Beethoven Romance in F Major op.50 (recorded in 1889)

On September 13, 1889 violinist Herr Krahmer and pianist Herr Schmalfuss recorded Beethoven’s Romance in F Major, op.50. Here is that recording.) First you will hear an extract from the piece played by Louise Chisson (recorded in 2010). Then you will hear the 1889 recording which will be followed by a recording of the whole piece played by Jascha Heifetz with the RCA Victor Orchestra.

The 1889 recording is in very bad shape and it is hard to make out the violin and piano. If you listen carefully you can hear the instruments. In December of 1889 Johannes Brahms was recorded playing the piano. A historic year indeed! Enjoy.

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Louis Vierne plays the Notre Dame Organ in Paris in 1929

Louis Vierne (1870-1937)

Louis Vierne was a French organist and teacher. He was born nearly blind due to congenital cataracts. Vierne’s music was idiomatic for his instrument and the harmonies in his music were rich. He was an inspiration to the many Parisian organist-composers that came after him. Vierne was also a great improviser on the organ. He gave many recitals during his life and toured widely. In 1937 while giving his 1750th recital at Notre Dame in Paris Vierne died at the organ console.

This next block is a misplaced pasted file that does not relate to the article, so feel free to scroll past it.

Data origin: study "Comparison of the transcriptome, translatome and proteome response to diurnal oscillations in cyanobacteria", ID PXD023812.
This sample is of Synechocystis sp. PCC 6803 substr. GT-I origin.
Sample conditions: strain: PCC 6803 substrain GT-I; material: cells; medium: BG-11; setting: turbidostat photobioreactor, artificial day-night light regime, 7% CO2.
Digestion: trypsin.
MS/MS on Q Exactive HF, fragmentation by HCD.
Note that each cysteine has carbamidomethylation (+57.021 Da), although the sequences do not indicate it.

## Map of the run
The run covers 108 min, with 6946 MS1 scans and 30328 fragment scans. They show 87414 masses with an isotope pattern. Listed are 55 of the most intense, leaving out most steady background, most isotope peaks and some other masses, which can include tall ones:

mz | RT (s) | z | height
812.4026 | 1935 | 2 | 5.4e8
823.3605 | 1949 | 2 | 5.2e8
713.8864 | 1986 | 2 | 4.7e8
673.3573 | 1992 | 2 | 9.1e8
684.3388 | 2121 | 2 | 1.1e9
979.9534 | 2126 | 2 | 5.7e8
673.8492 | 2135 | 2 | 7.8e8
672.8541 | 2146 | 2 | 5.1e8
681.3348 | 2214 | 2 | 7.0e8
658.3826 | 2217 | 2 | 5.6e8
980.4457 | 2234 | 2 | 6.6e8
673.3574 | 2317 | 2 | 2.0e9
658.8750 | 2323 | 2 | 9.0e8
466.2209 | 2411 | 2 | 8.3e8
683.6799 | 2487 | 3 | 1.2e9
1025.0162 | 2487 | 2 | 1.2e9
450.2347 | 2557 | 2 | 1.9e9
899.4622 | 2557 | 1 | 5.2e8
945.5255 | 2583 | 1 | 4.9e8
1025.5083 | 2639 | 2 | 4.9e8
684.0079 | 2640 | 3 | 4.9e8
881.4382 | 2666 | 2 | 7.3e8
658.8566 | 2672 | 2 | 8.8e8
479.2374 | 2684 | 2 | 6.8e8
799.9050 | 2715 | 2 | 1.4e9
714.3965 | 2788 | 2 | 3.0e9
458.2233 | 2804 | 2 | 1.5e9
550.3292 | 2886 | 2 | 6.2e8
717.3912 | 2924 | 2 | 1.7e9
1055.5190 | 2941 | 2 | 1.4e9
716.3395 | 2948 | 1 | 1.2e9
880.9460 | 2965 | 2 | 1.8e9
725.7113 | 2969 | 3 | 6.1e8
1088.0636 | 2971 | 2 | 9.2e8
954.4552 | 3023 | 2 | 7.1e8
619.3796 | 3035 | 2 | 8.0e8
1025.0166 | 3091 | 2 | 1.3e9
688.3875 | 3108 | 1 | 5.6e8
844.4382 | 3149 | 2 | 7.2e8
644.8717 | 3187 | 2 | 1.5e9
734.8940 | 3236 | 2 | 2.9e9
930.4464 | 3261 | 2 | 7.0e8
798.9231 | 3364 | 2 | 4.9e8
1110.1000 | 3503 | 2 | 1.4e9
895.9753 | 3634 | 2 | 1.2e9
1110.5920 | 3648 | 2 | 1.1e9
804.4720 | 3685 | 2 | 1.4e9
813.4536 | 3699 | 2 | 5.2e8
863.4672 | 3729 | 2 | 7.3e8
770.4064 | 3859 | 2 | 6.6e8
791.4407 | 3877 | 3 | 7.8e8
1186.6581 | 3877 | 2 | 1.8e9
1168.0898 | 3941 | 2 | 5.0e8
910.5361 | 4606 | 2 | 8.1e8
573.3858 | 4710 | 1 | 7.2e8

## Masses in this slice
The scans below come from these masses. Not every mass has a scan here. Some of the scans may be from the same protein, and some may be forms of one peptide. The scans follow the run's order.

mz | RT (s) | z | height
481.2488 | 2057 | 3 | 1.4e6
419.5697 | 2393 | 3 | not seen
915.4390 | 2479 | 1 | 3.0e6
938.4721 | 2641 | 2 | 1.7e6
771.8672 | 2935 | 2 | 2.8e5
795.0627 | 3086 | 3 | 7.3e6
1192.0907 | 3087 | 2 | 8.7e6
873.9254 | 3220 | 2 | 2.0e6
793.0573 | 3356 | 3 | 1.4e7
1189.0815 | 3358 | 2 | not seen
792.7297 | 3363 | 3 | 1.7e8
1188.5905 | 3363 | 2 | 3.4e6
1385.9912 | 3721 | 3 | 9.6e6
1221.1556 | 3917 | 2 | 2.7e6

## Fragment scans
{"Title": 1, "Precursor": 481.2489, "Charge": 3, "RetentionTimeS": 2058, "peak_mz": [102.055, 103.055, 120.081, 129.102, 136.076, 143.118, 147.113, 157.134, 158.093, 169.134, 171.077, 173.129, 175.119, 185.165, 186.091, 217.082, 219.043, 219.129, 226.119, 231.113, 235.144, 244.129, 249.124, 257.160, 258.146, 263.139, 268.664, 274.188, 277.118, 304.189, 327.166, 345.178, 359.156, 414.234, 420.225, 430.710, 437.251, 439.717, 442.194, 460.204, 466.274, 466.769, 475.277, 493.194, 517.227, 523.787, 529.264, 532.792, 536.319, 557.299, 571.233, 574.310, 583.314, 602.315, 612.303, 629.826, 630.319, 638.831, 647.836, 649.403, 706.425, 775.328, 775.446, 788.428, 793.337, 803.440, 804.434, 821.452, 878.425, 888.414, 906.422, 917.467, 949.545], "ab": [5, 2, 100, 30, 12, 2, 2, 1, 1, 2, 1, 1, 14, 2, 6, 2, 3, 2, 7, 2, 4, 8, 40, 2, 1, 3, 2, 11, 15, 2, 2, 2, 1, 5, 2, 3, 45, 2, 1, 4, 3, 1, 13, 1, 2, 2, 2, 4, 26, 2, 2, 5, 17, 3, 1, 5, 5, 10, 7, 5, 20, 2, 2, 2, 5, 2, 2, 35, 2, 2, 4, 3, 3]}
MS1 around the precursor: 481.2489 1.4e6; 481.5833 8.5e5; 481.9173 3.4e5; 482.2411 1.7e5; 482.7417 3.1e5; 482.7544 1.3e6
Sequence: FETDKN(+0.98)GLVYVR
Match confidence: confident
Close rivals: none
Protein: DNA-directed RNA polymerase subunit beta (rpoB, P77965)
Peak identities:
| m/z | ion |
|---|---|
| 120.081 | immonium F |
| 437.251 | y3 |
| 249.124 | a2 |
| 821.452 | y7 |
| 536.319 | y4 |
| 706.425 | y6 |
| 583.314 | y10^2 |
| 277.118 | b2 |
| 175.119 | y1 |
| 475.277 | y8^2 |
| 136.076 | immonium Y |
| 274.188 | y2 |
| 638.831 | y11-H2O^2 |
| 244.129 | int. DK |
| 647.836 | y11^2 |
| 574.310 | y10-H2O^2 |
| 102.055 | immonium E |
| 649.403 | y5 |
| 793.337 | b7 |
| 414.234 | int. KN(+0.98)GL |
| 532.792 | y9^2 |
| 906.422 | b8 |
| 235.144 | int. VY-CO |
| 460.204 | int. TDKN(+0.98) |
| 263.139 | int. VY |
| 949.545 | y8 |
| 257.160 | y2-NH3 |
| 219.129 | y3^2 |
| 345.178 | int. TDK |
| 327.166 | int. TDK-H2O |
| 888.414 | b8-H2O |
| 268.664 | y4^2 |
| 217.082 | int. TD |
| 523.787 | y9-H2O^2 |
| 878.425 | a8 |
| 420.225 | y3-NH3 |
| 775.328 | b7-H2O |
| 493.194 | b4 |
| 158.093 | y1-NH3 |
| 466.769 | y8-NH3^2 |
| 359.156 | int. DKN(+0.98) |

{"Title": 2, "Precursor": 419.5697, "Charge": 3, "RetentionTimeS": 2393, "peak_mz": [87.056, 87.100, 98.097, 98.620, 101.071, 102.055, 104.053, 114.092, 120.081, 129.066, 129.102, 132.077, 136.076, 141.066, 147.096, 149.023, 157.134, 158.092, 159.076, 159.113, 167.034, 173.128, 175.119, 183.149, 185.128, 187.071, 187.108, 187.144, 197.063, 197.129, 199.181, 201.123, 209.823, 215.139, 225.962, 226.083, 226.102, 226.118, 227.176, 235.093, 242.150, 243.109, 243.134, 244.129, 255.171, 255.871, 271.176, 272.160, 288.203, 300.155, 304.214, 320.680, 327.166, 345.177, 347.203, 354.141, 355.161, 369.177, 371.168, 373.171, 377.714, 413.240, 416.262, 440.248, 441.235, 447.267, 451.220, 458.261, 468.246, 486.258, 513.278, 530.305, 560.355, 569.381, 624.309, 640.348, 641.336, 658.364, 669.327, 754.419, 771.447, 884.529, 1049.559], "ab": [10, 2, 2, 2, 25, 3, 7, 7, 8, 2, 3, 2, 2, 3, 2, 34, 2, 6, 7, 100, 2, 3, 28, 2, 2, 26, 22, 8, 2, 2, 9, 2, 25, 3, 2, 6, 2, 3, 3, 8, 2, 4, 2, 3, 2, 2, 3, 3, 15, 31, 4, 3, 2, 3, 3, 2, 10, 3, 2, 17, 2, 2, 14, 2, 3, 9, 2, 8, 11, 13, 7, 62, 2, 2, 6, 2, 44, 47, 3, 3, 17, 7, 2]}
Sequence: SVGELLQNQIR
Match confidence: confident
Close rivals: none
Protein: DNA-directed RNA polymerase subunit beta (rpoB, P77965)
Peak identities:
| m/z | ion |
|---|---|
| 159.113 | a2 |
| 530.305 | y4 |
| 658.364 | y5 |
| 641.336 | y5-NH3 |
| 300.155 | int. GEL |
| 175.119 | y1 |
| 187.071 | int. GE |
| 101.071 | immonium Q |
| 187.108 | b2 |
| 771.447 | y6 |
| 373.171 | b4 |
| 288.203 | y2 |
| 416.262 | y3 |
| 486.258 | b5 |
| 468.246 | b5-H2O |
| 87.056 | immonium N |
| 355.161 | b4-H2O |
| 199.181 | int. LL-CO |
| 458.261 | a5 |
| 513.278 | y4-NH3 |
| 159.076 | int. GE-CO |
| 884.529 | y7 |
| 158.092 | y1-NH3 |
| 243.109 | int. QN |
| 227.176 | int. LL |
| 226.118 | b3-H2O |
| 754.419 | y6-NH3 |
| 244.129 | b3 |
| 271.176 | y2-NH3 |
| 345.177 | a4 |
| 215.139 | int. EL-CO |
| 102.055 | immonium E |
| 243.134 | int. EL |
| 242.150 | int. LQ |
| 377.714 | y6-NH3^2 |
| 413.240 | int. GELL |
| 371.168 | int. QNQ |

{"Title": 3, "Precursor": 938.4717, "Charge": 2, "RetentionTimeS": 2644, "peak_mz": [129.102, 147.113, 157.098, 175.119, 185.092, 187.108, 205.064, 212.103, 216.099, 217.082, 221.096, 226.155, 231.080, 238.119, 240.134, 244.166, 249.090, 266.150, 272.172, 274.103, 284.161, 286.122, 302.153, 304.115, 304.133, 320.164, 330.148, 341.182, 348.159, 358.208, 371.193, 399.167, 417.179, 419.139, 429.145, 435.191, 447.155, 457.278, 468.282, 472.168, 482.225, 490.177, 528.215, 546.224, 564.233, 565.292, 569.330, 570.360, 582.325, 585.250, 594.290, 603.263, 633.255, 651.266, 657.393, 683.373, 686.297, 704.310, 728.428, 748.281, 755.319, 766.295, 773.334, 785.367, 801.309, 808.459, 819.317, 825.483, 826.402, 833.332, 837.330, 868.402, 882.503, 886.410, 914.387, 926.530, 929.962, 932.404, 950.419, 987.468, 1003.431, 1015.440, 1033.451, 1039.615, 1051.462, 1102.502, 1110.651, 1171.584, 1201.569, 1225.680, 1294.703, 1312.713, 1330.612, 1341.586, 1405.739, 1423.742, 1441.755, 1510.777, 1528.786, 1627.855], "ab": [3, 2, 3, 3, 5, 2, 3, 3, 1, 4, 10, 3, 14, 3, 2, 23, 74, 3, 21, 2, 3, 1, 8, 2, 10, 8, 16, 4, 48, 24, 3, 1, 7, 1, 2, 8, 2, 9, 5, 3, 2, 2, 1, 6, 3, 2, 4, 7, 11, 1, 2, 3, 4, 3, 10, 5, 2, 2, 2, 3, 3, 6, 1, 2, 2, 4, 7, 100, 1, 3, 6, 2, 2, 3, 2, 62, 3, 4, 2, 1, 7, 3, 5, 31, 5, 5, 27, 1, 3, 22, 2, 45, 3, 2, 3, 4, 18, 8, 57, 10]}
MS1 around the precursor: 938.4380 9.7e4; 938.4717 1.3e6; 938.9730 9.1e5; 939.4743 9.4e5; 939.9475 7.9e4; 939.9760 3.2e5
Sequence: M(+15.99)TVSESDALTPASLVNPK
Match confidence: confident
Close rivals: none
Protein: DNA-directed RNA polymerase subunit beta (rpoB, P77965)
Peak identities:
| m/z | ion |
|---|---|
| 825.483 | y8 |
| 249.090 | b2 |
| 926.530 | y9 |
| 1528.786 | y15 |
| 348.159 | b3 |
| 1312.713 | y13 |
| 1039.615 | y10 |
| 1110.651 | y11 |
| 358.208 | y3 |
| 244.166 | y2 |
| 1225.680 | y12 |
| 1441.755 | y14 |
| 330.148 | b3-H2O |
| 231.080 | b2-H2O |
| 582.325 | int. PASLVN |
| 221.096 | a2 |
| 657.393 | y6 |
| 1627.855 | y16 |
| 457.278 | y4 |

Here are two rare recordings froom 1929 of Louis Vierne playing the organ at Notre Dame in Paris. 1929 was the first year that sound was recorded electronically. The first recording is a soft improvisation that Vierne made up on the spot. The second recording is a Bach Prelude and Fugue. The second recording is a piece by Vierne.

I can’t imagine what it must have been like carrying all that heavy recording equipment up the narrow stairway to Notre Dame’s balcony to record the organ.
An organ with more than 7000 pipes! Enjoy.

Handel’s “Moses and the Children of Israel” at the Crystal Palace, June 29, 1888

Here is a recording of the earliest surviving wax cylinder of Thomas Edison. This performance of G.F. Handel’s “Moses and the Children of Israel” was recorded on June 29, 1888 at the Crystal Palace in London, England. There were 500 musicians in the orchestra, around 4000 voices in the choir, and 23,722 people in the audience. You can just make out some of the choir singing. After the 1888 recording is played, you can hear a modern recording done in 2014 of the same chorus by G.F. Handel.

Unfortunately I don’t know the name of the choir and orchestra in the 1888 recording. I also don’t know who was performing in the 2014 recording. The amazing thing about the 1888 recording is that it exists. That was recorded at a time before airplanes and there were few cars at the time. Life was a lot more primitive then it is now. I hope that you enjoy this very old recording.

Eric Whitacre – The Seal Lullaby

Eric Whitacre (1970 – )

Eric Whitacre is a Grammy award winning American composer and conductor who is known for his choral, orchestral, and wind music. He is also well known for his “Virtual Choir” projects which bring together people from around the world into a big online choir. in 2016 he became The Los Angeles Master Chorale’s first artist-in-residence at Walt Disney Concert Hall.

Here is a beautiful choral piece Eric Whitacre wrote called the Seal Lullaby. It is performed by Eric Whitacre and the Eric Whitacre Singers. I hope that you enjoy this music.